Tuesday, January 13, 2015

Christmas in Georgetown

On Christmas day, we got picked up at noon from the market downtown by Willard, the husband of Elaine, who Allyson and Jitka met hitchhiking. He drove us 30 miles (to the other end of the island) to his house up on a hill. Him, his wife, his three sons, their aunt and friend were there and we ate food she made and drank Cuban rum with condensed milk. Then Willard took us to the very end of the island Barraterre, where we saw the police boat bring a 40ft Haitian sailing boat into the town dock to detain the refugees.The Bahamian's were there drinking beers and having a very Merry Christmas while the 200 Haitians looked on after surviving 4 days at sea. And of course there are 4 random white people looking on. They said that the haitians plan to land on holidays so that there aren't that many people on duty. They are being fed and housed at a community center in town and will be flown to Nassau and then sent back to Haiti. On the way back Willard stopped at his friends place to pick up all his passengers beer for the road along with a bushel of bananas. We stopped back at their house to grab cake and Allyson got to take a look at their son's scrapes and check for broken bones (he took a digger off his motorbike). Willard then drove us 30 miles back to Georgetown with a couple stops on the way to see where he was born and check out the other villages on the island. He dropped us off and Allyson put together a med kit with bandages and antiseptic cream for his son, Dave and I ran it back over to Willard. He basically said we were family by the end of the visit.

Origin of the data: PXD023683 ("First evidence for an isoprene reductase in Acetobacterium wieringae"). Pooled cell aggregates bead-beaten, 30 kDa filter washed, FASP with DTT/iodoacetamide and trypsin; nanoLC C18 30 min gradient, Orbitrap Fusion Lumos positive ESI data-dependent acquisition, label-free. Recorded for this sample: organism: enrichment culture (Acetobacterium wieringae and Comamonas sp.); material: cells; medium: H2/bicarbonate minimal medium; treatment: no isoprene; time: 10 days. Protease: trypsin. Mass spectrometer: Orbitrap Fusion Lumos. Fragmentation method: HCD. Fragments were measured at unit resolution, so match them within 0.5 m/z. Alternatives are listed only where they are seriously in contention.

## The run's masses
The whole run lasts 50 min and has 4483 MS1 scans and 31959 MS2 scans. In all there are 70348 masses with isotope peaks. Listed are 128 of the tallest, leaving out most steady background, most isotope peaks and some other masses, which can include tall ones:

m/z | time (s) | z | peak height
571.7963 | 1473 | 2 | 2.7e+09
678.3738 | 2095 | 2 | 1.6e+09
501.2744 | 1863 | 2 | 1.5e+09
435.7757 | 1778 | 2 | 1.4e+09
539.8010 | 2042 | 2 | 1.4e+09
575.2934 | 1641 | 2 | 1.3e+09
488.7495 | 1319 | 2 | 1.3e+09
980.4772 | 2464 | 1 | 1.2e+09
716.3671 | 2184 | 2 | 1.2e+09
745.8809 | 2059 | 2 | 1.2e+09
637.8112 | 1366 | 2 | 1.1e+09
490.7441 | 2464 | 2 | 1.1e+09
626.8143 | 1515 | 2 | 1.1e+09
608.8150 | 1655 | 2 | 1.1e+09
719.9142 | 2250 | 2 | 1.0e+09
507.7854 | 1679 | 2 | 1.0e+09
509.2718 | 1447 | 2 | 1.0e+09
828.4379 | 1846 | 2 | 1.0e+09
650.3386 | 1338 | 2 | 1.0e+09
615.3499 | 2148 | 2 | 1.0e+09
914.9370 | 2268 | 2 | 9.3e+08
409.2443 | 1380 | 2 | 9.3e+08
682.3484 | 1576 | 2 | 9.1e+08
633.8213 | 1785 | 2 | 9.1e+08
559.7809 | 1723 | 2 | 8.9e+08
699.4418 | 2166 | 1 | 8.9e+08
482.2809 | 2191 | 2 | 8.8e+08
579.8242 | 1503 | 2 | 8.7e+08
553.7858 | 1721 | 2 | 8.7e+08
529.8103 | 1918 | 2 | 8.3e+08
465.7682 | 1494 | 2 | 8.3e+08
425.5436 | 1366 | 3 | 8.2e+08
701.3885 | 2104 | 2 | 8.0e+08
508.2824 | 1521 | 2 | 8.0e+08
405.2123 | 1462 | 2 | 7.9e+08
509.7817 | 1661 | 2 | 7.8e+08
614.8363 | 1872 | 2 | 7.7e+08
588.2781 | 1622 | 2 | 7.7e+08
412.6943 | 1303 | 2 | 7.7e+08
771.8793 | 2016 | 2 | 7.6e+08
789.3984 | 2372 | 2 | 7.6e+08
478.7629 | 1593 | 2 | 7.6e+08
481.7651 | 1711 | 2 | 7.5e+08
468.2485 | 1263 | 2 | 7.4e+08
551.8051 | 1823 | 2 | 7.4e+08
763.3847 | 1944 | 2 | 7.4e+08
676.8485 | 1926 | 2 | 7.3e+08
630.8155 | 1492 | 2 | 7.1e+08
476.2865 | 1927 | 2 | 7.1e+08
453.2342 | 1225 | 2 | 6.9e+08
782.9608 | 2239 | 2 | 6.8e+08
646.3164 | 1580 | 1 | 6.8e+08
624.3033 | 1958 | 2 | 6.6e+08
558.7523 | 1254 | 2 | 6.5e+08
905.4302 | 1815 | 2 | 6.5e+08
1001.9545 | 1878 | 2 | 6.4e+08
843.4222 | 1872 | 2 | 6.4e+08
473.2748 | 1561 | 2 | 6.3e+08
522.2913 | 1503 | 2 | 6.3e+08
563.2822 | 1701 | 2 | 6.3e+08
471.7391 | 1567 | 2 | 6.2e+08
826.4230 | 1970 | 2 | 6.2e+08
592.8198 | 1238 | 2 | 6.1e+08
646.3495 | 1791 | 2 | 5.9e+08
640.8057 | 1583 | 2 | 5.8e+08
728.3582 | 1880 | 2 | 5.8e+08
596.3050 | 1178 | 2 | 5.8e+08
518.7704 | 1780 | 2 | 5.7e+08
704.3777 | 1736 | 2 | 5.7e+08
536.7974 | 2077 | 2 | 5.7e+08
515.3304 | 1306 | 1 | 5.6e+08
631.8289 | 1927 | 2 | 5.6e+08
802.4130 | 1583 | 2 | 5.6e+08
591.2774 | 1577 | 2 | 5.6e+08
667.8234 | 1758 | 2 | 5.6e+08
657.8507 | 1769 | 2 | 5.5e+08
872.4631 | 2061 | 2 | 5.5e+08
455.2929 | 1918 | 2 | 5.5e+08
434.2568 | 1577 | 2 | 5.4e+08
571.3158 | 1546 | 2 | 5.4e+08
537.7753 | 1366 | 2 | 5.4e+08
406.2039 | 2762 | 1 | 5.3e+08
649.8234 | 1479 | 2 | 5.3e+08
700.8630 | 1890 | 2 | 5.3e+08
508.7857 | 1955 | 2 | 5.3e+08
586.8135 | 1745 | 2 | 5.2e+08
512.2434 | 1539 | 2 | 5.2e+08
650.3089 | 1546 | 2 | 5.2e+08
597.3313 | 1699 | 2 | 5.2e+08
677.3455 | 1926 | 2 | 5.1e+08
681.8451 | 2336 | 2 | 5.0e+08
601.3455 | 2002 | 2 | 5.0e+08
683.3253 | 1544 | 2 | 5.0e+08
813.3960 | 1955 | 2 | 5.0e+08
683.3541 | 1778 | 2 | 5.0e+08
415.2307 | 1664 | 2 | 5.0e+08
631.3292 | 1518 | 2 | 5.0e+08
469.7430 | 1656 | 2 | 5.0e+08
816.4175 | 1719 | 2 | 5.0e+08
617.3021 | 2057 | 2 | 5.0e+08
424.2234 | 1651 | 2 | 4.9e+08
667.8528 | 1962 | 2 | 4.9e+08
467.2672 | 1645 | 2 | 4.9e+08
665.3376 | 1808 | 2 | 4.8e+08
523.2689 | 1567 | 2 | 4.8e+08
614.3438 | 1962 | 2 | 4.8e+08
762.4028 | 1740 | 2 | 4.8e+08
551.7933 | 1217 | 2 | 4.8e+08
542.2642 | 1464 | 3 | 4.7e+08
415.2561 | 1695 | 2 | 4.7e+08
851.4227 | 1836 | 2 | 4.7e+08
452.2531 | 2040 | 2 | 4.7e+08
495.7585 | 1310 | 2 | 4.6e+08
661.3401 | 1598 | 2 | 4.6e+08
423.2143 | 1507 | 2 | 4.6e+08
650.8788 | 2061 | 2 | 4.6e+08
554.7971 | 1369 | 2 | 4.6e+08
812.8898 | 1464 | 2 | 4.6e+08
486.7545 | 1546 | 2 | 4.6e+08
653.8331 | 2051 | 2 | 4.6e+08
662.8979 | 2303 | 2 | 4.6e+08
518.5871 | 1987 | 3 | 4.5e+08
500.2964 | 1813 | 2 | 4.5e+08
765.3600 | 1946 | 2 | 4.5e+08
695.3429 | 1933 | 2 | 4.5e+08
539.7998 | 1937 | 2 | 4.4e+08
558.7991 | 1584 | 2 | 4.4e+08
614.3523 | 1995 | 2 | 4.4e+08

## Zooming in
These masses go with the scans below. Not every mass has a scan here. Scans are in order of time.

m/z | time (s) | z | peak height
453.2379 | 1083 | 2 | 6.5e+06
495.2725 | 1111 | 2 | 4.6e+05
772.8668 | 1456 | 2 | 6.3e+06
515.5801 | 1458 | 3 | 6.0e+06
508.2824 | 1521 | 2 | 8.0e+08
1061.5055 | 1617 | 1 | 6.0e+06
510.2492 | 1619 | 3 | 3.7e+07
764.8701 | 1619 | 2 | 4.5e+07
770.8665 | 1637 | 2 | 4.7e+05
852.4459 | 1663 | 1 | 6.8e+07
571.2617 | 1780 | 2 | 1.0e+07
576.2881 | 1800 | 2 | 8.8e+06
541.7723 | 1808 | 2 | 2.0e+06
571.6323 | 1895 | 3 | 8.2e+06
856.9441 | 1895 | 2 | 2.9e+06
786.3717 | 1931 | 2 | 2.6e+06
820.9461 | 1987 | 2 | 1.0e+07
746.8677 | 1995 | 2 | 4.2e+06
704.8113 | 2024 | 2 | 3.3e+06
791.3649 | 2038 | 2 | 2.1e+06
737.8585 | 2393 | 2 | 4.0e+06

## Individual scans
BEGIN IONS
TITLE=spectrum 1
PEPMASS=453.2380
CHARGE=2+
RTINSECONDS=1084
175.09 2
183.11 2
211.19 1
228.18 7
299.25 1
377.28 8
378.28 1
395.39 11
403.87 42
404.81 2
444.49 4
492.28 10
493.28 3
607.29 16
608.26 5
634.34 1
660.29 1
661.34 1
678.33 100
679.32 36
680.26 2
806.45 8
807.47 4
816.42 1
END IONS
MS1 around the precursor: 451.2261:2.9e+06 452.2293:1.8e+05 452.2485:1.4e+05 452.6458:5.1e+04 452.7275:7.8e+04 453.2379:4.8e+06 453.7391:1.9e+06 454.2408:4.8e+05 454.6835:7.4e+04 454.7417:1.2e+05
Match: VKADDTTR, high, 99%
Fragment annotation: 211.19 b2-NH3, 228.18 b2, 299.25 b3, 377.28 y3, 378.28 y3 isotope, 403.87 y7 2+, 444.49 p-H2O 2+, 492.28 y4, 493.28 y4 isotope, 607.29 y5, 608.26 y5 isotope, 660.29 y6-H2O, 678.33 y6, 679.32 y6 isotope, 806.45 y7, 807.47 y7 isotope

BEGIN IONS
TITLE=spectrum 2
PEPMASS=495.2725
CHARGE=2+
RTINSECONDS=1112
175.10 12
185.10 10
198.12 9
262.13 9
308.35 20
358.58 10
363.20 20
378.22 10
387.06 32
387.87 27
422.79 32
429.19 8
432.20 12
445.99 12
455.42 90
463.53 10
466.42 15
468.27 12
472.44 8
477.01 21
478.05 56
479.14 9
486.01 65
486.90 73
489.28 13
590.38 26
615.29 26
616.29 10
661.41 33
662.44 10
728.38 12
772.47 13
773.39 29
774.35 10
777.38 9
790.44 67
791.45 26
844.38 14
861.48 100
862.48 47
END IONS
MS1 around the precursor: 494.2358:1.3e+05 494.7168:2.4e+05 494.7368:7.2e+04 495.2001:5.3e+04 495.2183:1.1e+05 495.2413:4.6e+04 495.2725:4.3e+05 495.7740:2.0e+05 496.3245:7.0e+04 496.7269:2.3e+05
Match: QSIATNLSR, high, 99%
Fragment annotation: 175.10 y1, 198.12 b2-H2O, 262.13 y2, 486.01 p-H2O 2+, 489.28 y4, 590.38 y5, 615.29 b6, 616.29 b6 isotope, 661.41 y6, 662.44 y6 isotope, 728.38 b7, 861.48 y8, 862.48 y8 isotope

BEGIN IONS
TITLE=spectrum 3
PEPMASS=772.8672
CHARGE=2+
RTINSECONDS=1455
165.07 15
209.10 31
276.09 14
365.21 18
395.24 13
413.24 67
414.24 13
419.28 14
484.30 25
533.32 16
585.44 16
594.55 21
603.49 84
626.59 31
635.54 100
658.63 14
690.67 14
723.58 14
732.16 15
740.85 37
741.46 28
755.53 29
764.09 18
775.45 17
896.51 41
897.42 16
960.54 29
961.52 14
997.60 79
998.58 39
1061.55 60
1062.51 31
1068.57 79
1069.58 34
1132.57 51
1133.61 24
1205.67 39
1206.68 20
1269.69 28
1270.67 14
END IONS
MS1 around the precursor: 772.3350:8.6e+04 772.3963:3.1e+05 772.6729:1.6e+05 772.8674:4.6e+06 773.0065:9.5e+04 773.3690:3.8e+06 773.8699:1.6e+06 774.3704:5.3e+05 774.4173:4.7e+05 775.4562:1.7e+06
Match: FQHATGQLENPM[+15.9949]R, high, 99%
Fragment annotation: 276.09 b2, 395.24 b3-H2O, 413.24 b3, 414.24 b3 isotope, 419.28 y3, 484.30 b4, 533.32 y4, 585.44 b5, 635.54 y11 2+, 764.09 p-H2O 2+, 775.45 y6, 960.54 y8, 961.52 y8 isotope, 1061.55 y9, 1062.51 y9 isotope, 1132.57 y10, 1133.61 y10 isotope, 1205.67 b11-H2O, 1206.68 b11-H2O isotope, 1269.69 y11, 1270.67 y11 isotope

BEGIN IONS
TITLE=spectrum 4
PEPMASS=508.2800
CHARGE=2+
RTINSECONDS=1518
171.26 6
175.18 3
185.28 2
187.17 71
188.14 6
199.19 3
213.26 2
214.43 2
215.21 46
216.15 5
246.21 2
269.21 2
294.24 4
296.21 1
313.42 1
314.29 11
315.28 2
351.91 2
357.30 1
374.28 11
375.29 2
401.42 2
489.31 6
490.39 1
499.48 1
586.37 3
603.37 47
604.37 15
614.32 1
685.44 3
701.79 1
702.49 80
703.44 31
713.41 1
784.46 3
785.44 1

One of the many pitstops to pick up some beverages for our tour of the island. 
 Willard built his own house on generational land. Apparently if you are born in a town in the Bahama's there is a certain percentage of the island put aside as generational land, which you can claim for free to build your house on.

 Our wonderful host
Our wonderful hostess at the stove! 
 The Haitian refugee boat. It was a surreal scene and makes you appreciate how fortunate you are to choose where you want to travel and live. 
 I could never imagine trying to sail on Sarah with this many passengers. 
 Family Christmas Picture
One the way back to Georgetown, Willard stopped to show us the one room house that he and his 6 siblings were born in. There is a tree growing in the middle of it now, but it's still there!
 Making our way back to the boats with our gifts. We were very grateful to spend our Christmas with Willard, Elaine and their family. We haven't met a more generous family since we departed on this trip.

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